Domain Typo Squatting

I would like you to take a look at the following web address:

What do you see?

Do you see microsoft.com? You would be very wrong if you did. Zoom in on the above picture. This address is actually RNICROSOFT.COM and not the address you first thought of.

UNDER NO CIRCUMSTANCES GO TO ANY ON THE ADDRESSES QUOTED IN THIS ARTICLE – I CANNOT GUARANTEE YOUR SAFETY.

This is an example of what is called ‘Domain Typo Squatting’.

This is a typical approach hackers use to trick you into going to what you think is a legitimate web site, when in fact it isn’t. This site will in all likelihood lead you to a clone of the actual website (which will be believable as they will have probably cloned the actual website using easily available website cloning software), ask you to login and thereby giving your login details to the intended website to the hackers. In all likelihood you will then be redirected to the genuine site with an error (e.g. invalid password) and then you login to the valid website. However at this point the hackers have your validated login details for this website.

This is a trick that is currently being used to trick voters to fraudulent election websites in the US.

Popular sites or keywords are commonly targeted by domain typo squatters who purposely register misspelled domain names in order to funnel visitors to their own products, scams, or malware. This is particularly dangerous when we are dealing with a a banking website, or some website where you have recorded financial details (e.g. shopping sites) or personal details (e.g. Comparison sites).

It is very easy to mistype a web address and arrive at a totally unexpected website. Many years ago I was looking for something connected to the US White House. I went to whitehouse.com and ended up at a website of ‘The First Ladies of the Internet’, which was a soft porn site – which has long since been disbanded. The correct address for the White House is whitehouse.gov, but this might not come up as the first option in a search. For example whitehousehotel.com might come up.

There are various types of Domain Typosqatting:

Misconfigured or illegitimate typosquat domains are described as ones that have not been properly configured and show directory indexes or HTML error messages. Other types of sites that fall under this category are ones that promote content related to the domain name, but not necessarily for the benefit of the orgnanisation.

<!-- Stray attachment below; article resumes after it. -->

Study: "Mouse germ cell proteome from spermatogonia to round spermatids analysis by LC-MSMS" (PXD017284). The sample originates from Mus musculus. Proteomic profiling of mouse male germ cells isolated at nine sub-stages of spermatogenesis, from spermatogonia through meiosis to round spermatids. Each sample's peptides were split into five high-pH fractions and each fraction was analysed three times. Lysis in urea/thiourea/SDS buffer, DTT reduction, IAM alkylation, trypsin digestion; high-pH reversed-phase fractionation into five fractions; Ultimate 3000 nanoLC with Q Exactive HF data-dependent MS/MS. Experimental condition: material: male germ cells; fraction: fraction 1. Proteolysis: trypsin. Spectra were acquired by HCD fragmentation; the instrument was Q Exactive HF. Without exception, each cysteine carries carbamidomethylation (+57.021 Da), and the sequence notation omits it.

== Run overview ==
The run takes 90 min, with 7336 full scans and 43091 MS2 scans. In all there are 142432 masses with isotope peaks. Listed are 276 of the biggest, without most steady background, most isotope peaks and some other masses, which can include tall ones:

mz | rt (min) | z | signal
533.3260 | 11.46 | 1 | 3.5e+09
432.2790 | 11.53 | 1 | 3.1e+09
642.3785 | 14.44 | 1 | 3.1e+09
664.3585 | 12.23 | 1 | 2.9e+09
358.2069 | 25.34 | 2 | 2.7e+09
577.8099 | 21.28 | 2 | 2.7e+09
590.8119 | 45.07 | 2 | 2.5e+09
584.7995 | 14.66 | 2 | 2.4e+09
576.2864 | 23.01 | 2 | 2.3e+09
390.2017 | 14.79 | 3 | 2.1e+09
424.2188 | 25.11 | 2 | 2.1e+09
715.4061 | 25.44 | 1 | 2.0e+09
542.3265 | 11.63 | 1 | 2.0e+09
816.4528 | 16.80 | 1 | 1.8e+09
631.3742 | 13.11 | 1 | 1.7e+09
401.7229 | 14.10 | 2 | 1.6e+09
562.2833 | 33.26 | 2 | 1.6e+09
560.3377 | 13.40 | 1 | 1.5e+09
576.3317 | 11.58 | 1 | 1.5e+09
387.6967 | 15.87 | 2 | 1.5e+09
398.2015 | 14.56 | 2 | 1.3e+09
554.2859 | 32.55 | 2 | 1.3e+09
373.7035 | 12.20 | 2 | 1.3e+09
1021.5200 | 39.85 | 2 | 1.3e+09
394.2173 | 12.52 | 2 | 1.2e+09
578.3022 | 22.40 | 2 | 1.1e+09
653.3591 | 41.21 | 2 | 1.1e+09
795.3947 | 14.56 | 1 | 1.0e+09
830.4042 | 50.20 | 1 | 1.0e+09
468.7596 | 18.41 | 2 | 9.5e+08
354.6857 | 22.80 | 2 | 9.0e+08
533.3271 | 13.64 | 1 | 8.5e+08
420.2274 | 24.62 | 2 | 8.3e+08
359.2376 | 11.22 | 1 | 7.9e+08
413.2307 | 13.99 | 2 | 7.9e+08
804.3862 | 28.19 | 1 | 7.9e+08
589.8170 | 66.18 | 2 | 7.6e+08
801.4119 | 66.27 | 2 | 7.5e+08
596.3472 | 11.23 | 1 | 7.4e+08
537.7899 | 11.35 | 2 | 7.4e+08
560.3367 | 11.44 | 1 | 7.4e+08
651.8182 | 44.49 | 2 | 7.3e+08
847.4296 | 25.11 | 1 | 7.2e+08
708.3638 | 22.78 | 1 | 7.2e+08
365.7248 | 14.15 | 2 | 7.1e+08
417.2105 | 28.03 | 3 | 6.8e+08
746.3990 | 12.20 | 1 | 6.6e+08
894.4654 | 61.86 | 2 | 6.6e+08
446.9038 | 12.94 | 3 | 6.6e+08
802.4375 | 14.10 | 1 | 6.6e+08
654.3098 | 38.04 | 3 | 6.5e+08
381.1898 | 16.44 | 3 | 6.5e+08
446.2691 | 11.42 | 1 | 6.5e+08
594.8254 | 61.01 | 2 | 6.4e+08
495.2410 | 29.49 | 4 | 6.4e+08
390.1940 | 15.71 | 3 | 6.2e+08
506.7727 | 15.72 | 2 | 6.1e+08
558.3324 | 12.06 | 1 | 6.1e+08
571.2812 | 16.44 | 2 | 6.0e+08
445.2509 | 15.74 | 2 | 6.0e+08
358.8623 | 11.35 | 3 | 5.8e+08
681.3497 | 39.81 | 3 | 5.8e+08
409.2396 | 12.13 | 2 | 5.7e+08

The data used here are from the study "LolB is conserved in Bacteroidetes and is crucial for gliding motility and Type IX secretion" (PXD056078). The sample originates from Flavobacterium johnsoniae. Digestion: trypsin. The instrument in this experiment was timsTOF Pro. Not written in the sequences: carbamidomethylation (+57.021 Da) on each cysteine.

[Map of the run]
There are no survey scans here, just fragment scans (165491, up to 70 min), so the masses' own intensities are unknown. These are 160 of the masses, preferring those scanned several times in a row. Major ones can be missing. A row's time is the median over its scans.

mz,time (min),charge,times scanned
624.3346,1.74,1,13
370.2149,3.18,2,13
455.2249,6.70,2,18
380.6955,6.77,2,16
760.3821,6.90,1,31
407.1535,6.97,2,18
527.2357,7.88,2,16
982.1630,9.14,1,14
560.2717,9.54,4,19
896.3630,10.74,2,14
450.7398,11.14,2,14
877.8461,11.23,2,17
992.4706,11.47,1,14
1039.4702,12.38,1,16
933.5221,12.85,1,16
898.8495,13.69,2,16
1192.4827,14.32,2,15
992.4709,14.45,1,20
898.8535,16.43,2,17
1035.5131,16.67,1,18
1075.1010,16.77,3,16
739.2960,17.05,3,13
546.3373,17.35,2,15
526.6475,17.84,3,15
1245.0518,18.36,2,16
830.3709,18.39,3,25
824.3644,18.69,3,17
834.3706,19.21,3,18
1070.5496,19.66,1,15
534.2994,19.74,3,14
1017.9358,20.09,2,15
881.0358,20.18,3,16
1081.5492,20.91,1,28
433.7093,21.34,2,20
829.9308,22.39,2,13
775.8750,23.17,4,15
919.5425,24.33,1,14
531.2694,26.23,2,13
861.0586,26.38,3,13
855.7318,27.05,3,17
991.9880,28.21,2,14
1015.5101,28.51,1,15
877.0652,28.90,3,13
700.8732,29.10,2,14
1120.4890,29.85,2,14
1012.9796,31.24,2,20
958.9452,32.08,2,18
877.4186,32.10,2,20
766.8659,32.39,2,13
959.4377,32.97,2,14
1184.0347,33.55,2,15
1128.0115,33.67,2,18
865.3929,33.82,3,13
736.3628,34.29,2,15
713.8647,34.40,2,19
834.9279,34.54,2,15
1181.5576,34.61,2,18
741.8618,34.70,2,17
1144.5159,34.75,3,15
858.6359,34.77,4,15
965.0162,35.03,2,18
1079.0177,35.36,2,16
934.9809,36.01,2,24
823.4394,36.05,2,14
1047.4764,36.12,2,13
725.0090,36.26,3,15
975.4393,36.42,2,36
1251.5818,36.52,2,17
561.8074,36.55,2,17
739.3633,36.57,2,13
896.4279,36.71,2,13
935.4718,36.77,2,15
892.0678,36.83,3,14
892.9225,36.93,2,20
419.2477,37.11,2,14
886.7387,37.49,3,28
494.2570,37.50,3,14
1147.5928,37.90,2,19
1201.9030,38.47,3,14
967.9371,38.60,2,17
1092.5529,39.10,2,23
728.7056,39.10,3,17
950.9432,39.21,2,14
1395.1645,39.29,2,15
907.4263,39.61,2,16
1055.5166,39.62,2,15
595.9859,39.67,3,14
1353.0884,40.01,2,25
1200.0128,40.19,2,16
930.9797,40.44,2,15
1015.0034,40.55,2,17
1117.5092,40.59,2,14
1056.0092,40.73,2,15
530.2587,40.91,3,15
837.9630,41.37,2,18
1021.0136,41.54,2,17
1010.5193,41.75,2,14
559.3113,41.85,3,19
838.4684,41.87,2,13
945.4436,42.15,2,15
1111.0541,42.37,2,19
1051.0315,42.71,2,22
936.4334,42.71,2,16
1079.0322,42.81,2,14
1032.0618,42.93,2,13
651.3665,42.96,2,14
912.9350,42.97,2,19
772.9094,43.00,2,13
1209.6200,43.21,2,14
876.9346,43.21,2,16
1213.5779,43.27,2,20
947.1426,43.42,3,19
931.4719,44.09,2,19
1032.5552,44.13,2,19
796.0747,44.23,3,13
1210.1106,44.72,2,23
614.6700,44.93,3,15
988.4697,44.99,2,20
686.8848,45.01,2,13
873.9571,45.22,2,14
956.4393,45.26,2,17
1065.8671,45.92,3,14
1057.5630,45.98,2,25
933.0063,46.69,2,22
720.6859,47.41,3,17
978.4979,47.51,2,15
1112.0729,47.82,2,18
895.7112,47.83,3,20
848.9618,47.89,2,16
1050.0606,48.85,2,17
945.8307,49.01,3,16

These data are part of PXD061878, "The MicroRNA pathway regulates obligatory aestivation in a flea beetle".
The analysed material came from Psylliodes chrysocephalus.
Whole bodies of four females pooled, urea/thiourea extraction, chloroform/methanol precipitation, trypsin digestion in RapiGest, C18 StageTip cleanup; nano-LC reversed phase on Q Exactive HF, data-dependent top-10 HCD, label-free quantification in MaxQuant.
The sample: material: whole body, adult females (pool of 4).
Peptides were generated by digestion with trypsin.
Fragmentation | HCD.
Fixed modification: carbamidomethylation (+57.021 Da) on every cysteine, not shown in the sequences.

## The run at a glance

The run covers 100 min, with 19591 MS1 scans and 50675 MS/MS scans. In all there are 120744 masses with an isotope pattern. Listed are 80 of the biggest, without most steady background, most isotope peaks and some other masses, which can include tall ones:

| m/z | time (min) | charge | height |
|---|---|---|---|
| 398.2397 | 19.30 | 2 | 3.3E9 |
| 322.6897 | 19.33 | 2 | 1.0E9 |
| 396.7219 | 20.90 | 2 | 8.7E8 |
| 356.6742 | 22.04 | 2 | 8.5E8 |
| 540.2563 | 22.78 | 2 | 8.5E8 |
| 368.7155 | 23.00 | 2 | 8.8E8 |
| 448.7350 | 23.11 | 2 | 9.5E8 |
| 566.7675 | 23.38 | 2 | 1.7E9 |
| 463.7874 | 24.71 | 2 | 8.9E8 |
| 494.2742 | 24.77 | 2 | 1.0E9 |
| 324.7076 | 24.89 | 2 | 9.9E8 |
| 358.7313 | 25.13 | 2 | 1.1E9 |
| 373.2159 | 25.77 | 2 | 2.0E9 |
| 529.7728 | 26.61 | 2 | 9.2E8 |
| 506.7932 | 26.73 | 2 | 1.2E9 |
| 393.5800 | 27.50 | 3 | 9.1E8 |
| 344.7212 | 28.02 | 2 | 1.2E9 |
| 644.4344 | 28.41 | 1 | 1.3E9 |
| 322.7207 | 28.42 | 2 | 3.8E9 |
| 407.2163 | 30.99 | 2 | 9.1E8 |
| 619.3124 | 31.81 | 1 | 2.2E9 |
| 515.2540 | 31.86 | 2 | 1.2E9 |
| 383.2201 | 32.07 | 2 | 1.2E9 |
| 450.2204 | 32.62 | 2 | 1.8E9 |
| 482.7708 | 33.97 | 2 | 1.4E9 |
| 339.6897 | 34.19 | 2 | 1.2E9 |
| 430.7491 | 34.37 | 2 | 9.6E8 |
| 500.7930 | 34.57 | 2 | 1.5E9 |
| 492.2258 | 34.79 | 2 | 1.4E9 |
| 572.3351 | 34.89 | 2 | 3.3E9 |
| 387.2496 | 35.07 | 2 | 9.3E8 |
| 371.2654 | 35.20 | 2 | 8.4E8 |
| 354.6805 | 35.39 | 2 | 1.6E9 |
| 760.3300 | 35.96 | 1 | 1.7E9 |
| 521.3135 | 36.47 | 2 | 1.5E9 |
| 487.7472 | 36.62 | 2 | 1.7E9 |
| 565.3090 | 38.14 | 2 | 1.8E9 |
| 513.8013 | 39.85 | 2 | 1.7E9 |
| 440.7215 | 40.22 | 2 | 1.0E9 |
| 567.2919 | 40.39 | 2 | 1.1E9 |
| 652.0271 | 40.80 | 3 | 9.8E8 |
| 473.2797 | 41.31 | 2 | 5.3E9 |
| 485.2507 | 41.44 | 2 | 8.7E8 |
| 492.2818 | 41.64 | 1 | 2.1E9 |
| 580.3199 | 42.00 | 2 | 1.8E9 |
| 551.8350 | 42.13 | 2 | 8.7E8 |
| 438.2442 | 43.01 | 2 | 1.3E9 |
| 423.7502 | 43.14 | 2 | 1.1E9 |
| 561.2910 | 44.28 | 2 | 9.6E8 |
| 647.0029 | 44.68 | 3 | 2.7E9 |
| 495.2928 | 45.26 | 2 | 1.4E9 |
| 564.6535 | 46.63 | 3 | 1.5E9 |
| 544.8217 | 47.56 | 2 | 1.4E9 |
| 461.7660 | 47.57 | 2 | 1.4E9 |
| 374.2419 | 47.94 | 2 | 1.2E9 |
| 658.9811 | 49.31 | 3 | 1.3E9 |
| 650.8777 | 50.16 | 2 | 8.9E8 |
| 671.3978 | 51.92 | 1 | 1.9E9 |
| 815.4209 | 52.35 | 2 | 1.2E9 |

Non-malicious typosquat domains are ones that are designed hurt the brand of the company. There are examples of non-malicious, and actually helpful, typosquats that warned the user they were at the wrong domain and provided the link to the correct one.

Redirects, which are unfortunately the most common. These sites will redirect the visitor to scam sites, unwanted and fake Chrome and Firefox browser extensions, fake program updates that install malware, or tech support scams.

Researching the owners of these invalid domains is proving harder since the introduction of the GDPR regulations in the EU due to change in the venerable WHOIS system.

How do I get round this?

You need to adopt a no-trust policy!

If you receive an email, IM or other message from a website you use, for example asking you to re-authenticate or making you an unbelievable offer, then TAKE 5 minutes to check it out:

  • Never click on any links you receive via an unauthenticated source, even if it appears legitimate
  • Hover over links with your mouse, or long press if you are on a smartphone, to check if the site is legitimate
  • Engage Brain and ask yourself if this is a genuine message
  • Visit the site in question via a trusted bookmark and not by clicking on the link in the message.

If it is legitimate, then:

  • the website will challenge you to re-authenticate if there has been a problem with your account
  • the offer will be in a secure message in your inbox on the site, or it will be displayed as a welcome message
  • Any unauthorised access challenges will be made as you login
  • etc.

For websites you regularly visit, I recommend recording a bookmark in your web browser and always using this to access the site. This will get round the possibility of incorrectly typing the web address. If you login to the browser, then your bookmarks should move between devices.

On logging into web browsers, this is another issue that I will be writing about soon as this is not always the best policy.

If you are a business, registering common domain variants of your website (e.g. .com, .biz, .me, .info), including the misspelled domains, and arranging for them to be redirected to your legitimate website will help to zero out this risk for you. This will also help to minimise any tarnishing of your bands reputation.

Organisations should also monitor domain registrations for any non-legitimate domains names being registered and attempt to have them taken down. There are services that offer domain monitoring for a subscription.


Headline image provided by Headway on Unsplash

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